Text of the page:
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Part 1: Fix email performance with Exchange Troubleshooting Assistant

Run the free Microsoft Exchange Troubleshooting Assistant tool to identify Exchange server symptoms, collect data and resolve email performance issues.

After downloading the Exchange Troubleshooting Assistant tool, double click on the MSI file to begin the simple installation process. The Exchange Troubleshooting Assistant can be installed on your Exchange server directly, or on a workstation running Windows XP.

When you first launch the tool, you will be asked if you want it to check for updates automatically each time the tool opens. I recommend this step. Once updates are complete:

  1. Click on Go to Welcome Screen. You then will be asked if you would like to begin the troubleshooting process or review a result file from a previous troubleshooting session.

  2. Click Start Troubleshooting, and you will be taken to the Troubleshooting Task Selection screen, shown in Figure 1.

Figure 1
Figure 1. Select the type of troubleshooting task that you want to perform.

To work properly in a complex environment such as Exchange Server, an automated tool must know something about any symptoms that the system is experiencing before it can perform a comprehensive diagnosis. The Troubleshooting Task Selection screen lets you choose to either perform a symptom-driven troubleshooting session or a database recovery.

Troubleshooting performance problems

If your Exchange Server is functional, but performing poorly, click on the Performance Troubleshooter link to see the following screen (Figure 2).

Figure 2
Figure 2. Select the symptoms that most closely match your problem.

  1. To begin the troubleshooting process, enter an identifying label for the analysis. This involves naming the troubleshooting session so that you can identify the results later.

  2. Choose the symptoms that most closely match your server's performance problem from the dropdown list, and click Next.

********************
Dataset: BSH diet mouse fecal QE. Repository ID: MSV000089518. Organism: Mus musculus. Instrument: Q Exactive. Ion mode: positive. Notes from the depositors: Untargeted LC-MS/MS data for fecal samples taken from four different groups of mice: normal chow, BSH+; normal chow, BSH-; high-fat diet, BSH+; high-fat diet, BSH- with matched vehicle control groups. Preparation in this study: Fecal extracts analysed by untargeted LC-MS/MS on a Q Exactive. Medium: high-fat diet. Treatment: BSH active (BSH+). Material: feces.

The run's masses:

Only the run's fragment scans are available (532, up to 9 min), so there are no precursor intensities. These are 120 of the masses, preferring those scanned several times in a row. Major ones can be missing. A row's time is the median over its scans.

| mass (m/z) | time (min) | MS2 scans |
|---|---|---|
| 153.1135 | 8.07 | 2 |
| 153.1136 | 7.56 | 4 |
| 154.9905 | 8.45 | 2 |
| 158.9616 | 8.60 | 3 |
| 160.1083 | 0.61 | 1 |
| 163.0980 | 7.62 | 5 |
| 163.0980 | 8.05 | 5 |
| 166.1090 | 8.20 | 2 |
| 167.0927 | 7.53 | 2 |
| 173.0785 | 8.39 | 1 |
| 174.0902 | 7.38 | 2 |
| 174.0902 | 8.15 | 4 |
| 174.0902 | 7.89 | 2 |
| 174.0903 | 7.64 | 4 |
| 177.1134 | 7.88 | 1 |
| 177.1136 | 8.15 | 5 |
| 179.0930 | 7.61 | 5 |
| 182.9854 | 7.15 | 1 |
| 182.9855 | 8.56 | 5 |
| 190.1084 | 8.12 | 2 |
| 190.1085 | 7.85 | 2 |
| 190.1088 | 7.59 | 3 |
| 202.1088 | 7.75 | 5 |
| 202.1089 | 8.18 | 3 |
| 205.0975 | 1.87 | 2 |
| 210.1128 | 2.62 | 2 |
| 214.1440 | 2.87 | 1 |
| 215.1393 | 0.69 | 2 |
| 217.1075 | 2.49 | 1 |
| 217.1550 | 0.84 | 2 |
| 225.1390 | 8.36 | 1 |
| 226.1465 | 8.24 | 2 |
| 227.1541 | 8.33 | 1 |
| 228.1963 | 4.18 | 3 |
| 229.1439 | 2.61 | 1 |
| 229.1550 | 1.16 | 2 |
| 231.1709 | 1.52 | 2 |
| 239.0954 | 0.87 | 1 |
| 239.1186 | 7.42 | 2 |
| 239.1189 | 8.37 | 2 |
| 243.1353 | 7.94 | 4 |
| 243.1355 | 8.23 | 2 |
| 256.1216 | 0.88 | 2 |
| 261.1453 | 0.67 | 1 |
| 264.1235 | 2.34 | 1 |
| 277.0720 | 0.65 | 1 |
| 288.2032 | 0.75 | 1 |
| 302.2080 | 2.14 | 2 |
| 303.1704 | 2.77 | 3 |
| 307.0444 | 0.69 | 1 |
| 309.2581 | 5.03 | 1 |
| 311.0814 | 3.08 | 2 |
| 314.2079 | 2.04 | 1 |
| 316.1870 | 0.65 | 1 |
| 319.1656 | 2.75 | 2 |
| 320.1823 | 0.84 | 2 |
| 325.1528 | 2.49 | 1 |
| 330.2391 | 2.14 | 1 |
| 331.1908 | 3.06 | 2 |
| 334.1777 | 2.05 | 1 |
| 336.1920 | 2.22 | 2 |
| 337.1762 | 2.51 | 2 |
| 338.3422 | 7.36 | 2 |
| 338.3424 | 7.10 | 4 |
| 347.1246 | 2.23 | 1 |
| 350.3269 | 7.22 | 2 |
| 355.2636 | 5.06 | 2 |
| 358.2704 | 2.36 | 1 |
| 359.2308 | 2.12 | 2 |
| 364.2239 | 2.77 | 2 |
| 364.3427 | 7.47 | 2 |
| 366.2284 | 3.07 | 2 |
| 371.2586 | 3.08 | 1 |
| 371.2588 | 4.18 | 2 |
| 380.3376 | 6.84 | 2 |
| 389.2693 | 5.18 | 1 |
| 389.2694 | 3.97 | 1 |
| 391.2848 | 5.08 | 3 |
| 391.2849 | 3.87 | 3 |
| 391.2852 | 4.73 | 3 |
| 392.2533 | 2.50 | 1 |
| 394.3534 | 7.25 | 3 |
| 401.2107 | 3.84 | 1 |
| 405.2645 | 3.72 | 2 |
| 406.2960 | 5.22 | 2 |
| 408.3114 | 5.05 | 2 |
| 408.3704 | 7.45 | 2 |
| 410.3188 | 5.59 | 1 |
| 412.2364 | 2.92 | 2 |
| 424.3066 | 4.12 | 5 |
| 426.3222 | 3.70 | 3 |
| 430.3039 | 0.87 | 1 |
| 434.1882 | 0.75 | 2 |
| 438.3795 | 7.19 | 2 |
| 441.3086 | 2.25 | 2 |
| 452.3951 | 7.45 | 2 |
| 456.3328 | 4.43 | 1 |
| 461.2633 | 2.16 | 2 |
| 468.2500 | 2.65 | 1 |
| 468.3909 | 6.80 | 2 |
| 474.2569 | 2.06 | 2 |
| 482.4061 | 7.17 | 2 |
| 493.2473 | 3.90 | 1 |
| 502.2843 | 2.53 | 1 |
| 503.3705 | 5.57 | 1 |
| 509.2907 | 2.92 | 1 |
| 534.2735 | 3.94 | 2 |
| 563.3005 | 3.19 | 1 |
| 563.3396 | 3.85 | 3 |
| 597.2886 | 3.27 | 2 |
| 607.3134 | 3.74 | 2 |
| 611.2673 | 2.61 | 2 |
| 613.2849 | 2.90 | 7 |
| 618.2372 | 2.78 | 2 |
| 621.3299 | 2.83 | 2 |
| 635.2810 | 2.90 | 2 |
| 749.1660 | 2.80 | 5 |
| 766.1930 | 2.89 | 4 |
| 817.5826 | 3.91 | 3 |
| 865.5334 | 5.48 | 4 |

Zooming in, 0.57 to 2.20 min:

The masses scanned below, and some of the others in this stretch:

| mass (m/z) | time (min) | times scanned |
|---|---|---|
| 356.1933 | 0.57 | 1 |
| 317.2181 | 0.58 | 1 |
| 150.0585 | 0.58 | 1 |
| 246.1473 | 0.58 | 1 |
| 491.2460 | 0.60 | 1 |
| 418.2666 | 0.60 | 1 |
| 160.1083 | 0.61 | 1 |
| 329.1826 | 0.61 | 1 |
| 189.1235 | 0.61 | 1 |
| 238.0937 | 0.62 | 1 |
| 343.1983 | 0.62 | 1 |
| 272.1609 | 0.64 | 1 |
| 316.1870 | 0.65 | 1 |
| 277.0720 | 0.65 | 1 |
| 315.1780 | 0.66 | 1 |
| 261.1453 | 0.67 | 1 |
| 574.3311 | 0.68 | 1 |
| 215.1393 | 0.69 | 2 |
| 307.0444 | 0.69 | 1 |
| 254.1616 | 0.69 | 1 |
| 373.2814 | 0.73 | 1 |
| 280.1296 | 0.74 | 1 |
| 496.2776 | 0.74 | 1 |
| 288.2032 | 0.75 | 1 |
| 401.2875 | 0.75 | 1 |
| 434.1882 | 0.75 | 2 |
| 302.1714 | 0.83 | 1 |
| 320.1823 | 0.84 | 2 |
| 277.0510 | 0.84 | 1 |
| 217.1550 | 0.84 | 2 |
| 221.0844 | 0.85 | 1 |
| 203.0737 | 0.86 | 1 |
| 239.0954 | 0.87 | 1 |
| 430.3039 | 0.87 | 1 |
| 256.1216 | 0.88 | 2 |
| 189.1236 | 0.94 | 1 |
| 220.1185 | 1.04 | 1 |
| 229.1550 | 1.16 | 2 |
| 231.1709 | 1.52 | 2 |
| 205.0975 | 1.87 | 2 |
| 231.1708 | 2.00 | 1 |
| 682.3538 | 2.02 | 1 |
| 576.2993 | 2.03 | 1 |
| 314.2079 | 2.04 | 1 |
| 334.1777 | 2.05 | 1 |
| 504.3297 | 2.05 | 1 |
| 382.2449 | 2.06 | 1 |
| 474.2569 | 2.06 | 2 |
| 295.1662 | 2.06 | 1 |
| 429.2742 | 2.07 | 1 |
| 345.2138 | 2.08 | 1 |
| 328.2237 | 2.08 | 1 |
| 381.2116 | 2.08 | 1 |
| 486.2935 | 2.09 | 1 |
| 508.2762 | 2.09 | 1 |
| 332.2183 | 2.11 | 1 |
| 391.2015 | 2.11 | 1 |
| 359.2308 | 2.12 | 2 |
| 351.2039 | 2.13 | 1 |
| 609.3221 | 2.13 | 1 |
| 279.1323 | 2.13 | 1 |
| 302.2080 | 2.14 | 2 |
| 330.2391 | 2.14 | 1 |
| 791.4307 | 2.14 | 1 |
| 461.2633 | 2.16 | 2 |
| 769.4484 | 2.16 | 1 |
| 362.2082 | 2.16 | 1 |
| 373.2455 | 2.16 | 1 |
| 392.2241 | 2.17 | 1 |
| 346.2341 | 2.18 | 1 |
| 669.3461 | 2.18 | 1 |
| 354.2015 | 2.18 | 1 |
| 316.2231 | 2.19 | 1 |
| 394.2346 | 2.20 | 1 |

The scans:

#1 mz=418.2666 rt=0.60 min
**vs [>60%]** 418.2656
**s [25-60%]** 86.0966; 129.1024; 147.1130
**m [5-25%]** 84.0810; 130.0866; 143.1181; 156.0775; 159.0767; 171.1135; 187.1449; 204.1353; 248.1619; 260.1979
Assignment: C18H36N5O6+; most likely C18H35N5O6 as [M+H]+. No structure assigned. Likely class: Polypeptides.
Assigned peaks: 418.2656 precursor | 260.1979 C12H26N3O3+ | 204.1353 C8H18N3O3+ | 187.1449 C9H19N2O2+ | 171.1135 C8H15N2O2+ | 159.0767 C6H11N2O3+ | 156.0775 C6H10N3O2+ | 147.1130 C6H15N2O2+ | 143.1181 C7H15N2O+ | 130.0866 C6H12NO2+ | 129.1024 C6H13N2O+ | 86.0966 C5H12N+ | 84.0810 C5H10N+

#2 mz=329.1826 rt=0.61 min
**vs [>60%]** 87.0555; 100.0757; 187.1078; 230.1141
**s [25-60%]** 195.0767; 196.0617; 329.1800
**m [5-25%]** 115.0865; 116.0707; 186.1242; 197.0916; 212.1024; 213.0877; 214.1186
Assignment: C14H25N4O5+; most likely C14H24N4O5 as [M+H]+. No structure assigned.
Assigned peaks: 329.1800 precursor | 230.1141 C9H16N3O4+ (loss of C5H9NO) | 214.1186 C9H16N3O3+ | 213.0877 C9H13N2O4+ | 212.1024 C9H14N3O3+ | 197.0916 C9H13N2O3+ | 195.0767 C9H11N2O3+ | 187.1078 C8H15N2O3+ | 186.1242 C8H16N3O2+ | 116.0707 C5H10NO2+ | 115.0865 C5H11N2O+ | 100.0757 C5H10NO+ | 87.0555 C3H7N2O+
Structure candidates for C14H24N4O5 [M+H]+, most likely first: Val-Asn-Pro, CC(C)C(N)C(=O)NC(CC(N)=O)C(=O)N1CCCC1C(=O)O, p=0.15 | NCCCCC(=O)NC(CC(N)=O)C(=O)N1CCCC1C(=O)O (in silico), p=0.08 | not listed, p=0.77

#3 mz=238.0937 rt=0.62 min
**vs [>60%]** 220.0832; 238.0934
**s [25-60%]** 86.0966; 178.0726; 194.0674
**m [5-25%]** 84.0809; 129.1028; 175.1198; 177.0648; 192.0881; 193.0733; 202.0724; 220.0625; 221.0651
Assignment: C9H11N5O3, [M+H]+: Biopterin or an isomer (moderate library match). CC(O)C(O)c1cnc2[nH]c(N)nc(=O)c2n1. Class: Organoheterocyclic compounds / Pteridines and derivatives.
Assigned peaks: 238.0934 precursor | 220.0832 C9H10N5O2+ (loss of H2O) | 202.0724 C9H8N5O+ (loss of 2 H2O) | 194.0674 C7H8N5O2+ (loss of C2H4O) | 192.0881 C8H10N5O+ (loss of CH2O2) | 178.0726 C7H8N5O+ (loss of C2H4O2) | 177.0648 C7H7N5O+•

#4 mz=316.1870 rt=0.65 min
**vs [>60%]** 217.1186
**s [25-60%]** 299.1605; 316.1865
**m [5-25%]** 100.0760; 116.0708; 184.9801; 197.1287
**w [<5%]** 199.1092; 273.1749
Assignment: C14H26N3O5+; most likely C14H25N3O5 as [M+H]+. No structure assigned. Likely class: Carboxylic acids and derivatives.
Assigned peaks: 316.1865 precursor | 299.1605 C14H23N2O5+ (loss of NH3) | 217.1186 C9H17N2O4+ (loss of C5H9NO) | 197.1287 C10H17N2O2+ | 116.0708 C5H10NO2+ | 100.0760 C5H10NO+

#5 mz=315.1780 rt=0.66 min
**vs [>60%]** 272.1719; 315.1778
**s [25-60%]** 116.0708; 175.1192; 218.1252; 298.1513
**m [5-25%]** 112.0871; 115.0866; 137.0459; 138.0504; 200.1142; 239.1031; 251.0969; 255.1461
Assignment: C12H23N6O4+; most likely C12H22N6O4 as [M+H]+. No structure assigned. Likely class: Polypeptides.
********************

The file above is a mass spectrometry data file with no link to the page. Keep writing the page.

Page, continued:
3. You then will be prompted to enter the name of the Exchange server that is experiencing performance problems. You also must enter the name of a global catalog server, and then click Next.

  4. The Exchange Troubleshooting Assistant will perform a quick connectivity test, and return a series of server statistics, such as the number of databases and the number of mailboxes on the server (Figure 3).

    Figure 3
    Figure 3. Verify that the collected server configuration summary is accurate, and then click Next.

    More resources on email performance:
    Problems sending and receiving email in Microsoft Outlook

    How to set up Microsoft Operations Manager (MOM) for Exchange Server monitoring

    Checklist: Tools that diagnose Exchange performance problems

  5. Check that the server statistics are accurate, and click Next. If they aren't correct, then your server may be experiencing more than performance problems.

  6. The next screen will ask you how you want to collect the performance data. There are three options:

    • Collect and analyze the performance monitor.
    • Analyze performance data that was collected previously.
    • Collect, but not analyze, performance data.

    In either case, you must choose the length of time for which data should be collected. The default setting for data-performance collection in the Exchange Troubleshooting Assistant is five minutes. After five minutes, the tool will perform an analysis.

  7. Click Next to begin the data-collection process.

  8. When the collection process completes, the Exchange Troubleshooting Assistant will display a brief performance summary related to Remote Procedure Calls (RPC) and user activity. Figure 4 shows an example of this, but keep in mind that this images shows an analysis that was made against a healthy Exchange server.

  9. At the bottom of this screen, you'll see that although no RPC-related problems were detected, additional data was collected but not presented. Click Next to toggle between screens; and notice that some screens follow a format similar to the previous performance summary. However, this screen presents performance information related to disks, queues, and network usage.